The U.S. Army Corps of Engineers has given the green light to the state's first new reservoir in 30 years, a project expected to meet the water needs of North Texas' rapidly growing population for years to come.
Construction of the Lower Bois d'Arc Creek Reservoir will start this spring, northeast of Bonham in Fannin County. The $1.2 billion project will be a key source of water for 1.7 million people living in 80 North Texas communities, a population expected to double over the next 50 years.
"This is a major milestone for a critical project," Robert Thurmond, president of the North Texas Municipal Water District's board of directors, said in a news release. Thurmond represents Wylie, one of 13 member cities on the board.
The new lake, a project of the water district with the help of federal, state and local officials, has been in the works for 15 years. It will measure more than 16,600 surface acres, making it a tad smaller than Jim Chapman (Cooper) Lake, north of Sulphur Springs.
In Texas, where most reservoirs are man-made, they're "an absolute necessity," said Terry Sam Anderson, who represents Mesquite and is the board's longest-serving member. "This historic milestone is a result of significant planning, investment and support."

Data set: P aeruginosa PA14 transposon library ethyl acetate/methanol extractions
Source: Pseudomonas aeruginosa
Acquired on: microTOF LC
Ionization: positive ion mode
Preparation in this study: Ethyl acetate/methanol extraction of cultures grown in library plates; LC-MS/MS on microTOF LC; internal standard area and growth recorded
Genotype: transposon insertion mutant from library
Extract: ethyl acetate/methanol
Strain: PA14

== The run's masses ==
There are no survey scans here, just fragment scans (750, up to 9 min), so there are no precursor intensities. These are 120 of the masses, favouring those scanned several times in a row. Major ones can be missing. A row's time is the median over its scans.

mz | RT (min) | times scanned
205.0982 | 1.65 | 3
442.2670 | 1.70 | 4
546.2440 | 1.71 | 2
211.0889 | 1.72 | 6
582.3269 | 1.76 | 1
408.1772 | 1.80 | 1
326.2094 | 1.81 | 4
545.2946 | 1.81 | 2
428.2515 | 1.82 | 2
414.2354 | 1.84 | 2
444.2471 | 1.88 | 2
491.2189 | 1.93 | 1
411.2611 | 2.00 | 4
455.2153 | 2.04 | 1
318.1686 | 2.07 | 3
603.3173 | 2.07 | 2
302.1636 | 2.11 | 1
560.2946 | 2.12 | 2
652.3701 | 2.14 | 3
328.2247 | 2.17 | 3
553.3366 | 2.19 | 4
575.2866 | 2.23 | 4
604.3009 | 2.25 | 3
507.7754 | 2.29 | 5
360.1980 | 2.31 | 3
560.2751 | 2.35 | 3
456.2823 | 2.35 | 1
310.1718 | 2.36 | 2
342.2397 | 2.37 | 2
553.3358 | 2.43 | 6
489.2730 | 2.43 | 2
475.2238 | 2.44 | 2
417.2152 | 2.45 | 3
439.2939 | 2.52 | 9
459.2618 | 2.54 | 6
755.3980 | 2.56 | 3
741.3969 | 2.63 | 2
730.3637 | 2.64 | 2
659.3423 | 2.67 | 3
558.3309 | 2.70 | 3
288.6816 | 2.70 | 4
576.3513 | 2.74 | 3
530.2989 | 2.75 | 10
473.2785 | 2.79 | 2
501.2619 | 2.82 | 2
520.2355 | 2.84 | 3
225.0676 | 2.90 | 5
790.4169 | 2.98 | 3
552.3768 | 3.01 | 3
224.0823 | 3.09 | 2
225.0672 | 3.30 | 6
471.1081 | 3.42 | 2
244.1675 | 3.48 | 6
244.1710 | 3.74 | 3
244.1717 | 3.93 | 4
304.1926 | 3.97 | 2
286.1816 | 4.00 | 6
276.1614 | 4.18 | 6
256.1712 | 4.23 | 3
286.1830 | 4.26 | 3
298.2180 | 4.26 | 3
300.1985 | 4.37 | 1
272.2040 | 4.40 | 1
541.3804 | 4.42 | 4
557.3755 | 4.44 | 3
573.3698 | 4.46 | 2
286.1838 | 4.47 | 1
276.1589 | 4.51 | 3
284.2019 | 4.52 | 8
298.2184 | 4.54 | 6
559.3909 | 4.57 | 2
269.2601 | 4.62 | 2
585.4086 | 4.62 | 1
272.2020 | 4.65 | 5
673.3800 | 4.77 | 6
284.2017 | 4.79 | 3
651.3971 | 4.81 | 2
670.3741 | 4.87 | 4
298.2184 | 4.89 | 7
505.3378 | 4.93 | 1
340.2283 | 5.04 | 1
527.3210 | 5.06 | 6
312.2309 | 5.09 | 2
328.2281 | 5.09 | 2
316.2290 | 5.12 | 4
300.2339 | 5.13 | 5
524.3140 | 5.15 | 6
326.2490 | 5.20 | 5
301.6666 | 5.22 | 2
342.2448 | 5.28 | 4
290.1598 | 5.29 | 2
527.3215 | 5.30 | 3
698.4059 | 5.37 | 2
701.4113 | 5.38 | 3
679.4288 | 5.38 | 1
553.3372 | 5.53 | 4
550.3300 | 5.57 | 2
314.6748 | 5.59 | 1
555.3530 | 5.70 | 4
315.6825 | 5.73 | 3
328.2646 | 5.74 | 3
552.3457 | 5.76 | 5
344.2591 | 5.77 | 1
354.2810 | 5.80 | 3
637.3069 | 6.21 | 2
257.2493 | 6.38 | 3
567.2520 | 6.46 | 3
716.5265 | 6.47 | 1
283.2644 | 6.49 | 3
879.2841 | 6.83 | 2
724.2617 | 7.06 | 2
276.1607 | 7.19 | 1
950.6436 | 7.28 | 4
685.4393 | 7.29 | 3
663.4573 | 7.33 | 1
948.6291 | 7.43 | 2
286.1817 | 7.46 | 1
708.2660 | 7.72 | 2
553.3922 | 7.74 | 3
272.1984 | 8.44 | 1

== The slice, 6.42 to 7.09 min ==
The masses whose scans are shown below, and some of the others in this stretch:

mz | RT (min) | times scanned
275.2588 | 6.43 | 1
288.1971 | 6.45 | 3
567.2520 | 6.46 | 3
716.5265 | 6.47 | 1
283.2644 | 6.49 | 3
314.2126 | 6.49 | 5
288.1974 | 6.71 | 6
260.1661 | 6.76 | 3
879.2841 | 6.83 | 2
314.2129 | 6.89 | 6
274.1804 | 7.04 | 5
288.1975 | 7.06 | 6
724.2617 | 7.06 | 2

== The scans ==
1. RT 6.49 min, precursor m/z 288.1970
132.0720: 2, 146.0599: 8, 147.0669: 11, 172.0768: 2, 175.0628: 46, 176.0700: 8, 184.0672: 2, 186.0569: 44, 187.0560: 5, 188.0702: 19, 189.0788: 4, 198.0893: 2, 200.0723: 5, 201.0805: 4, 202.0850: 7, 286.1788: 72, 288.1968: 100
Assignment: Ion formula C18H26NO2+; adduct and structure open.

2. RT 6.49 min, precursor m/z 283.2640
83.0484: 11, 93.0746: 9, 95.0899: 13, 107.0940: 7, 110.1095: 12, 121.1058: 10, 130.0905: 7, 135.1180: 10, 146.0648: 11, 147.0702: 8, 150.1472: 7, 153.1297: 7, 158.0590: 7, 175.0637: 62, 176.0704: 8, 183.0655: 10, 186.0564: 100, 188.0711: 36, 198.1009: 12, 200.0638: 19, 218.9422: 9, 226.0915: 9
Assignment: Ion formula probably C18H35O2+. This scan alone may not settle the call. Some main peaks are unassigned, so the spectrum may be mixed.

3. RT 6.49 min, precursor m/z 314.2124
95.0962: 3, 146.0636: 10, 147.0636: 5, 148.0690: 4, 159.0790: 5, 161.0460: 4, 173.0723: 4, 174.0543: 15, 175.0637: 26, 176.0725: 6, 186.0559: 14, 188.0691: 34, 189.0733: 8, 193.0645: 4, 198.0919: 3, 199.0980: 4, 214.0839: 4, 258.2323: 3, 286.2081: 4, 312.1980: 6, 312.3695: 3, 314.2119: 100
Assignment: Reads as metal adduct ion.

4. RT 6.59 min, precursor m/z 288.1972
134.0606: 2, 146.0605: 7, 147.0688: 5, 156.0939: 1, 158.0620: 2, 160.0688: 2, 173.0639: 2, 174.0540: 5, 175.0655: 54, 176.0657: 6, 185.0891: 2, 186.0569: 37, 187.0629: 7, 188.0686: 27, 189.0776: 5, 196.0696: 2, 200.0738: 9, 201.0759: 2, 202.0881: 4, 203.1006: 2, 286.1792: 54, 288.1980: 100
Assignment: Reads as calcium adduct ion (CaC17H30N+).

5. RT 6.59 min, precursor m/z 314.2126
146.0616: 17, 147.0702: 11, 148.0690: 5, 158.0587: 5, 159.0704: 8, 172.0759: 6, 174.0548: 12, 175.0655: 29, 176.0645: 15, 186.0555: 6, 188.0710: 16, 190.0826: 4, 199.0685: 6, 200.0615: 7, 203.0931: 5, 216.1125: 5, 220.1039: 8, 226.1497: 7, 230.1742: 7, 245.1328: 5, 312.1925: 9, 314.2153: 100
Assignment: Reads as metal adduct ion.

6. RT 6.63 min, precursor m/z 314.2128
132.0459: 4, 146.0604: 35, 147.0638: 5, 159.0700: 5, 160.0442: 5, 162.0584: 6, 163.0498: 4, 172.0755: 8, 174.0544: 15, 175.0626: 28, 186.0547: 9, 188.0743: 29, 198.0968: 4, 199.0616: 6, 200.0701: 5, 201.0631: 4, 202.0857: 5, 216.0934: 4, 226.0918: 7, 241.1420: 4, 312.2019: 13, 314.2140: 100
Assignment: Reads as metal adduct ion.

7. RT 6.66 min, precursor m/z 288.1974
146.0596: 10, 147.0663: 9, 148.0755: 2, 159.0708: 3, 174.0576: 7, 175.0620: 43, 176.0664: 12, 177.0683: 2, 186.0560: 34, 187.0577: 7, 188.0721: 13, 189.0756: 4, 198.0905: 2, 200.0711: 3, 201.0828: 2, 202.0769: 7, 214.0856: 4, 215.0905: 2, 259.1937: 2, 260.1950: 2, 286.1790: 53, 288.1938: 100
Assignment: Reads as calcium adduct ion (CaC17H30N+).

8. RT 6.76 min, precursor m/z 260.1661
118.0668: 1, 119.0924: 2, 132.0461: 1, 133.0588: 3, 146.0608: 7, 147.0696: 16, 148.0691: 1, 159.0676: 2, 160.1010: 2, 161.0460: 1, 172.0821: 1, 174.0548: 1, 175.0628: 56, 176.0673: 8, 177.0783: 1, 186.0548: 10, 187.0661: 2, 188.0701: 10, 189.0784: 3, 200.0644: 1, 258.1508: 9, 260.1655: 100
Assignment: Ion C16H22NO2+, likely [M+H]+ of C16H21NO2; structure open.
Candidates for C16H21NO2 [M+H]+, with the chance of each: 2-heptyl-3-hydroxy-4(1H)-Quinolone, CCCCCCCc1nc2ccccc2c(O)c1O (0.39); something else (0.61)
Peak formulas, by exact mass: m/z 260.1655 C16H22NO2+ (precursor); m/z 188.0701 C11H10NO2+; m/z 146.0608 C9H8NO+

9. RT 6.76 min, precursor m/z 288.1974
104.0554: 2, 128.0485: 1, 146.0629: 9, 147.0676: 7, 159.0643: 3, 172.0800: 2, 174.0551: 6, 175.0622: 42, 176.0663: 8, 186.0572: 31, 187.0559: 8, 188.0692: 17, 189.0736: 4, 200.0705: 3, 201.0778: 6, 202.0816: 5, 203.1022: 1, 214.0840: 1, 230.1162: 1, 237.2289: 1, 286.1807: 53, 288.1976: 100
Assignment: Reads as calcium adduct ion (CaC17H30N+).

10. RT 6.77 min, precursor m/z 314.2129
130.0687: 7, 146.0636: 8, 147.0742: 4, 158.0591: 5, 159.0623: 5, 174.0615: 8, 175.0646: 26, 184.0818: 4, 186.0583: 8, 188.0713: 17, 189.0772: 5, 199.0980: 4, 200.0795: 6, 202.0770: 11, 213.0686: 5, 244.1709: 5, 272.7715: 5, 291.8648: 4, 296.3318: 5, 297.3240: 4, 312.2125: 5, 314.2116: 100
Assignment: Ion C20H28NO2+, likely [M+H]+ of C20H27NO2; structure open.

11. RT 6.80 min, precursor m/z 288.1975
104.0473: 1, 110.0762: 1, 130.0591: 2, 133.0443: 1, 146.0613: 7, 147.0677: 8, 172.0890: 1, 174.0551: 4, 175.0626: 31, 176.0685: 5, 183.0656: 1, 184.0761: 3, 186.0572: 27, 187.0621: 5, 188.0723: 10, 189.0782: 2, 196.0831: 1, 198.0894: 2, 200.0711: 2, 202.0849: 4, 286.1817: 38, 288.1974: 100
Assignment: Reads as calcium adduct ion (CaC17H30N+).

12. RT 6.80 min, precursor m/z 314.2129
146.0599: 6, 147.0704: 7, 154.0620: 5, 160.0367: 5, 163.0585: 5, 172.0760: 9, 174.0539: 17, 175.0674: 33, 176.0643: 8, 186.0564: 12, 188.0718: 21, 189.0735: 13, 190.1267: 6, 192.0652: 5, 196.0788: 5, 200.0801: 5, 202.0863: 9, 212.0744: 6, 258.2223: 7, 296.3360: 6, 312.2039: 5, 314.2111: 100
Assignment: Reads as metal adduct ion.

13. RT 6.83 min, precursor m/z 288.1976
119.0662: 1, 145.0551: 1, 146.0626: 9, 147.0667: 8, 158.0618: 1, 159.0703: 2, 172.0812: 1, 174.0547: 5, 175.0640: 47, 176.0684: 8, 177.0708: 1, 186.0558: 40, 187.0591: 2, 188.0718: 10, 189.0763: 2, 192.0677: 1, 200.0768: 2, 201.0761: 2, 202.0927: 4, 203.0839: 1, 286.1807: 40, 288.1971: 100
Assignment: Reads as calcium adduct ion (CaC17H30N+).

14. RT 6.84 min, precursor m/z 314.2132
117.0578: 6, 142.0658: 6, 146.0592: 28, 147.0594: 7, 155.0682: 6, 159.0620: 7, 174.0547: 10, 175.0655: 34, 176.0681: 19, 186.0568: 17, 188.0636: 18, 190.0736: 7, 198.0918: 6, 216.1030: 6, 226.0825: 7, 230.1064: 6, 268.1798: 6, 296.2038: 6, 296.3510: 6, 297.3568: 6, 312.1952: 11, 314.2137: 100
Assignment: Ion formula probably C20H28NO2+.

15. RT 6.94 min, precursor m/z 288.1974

Much of that support came from members of North Texas' congressional delegation, who met with federal officials and sponsored legislative provisions designed to nudge the permit process along.
The permit, issued by the Army Corps of Engineers' Tulsa District, was required under the federal Clean Water Act. Officials had to assess the project's current and potential environmental impacts and identify measures to offset them.
The project will include a reservoir dam and intake, a raw water pipeline, a water treatment plant, an environmental mitigation area, and roadway improvements and a bridge. Officials also expect the project to spur economic growth and recreational opportunities like fishing and boating.
Construction is expected to be completed in 2022.
"This has been a tremendous team effort, and we appreciate the support of all involved in the process," said Tom Kula, the board's executive director.
Presented by Dallas Morning News, February 2, 2018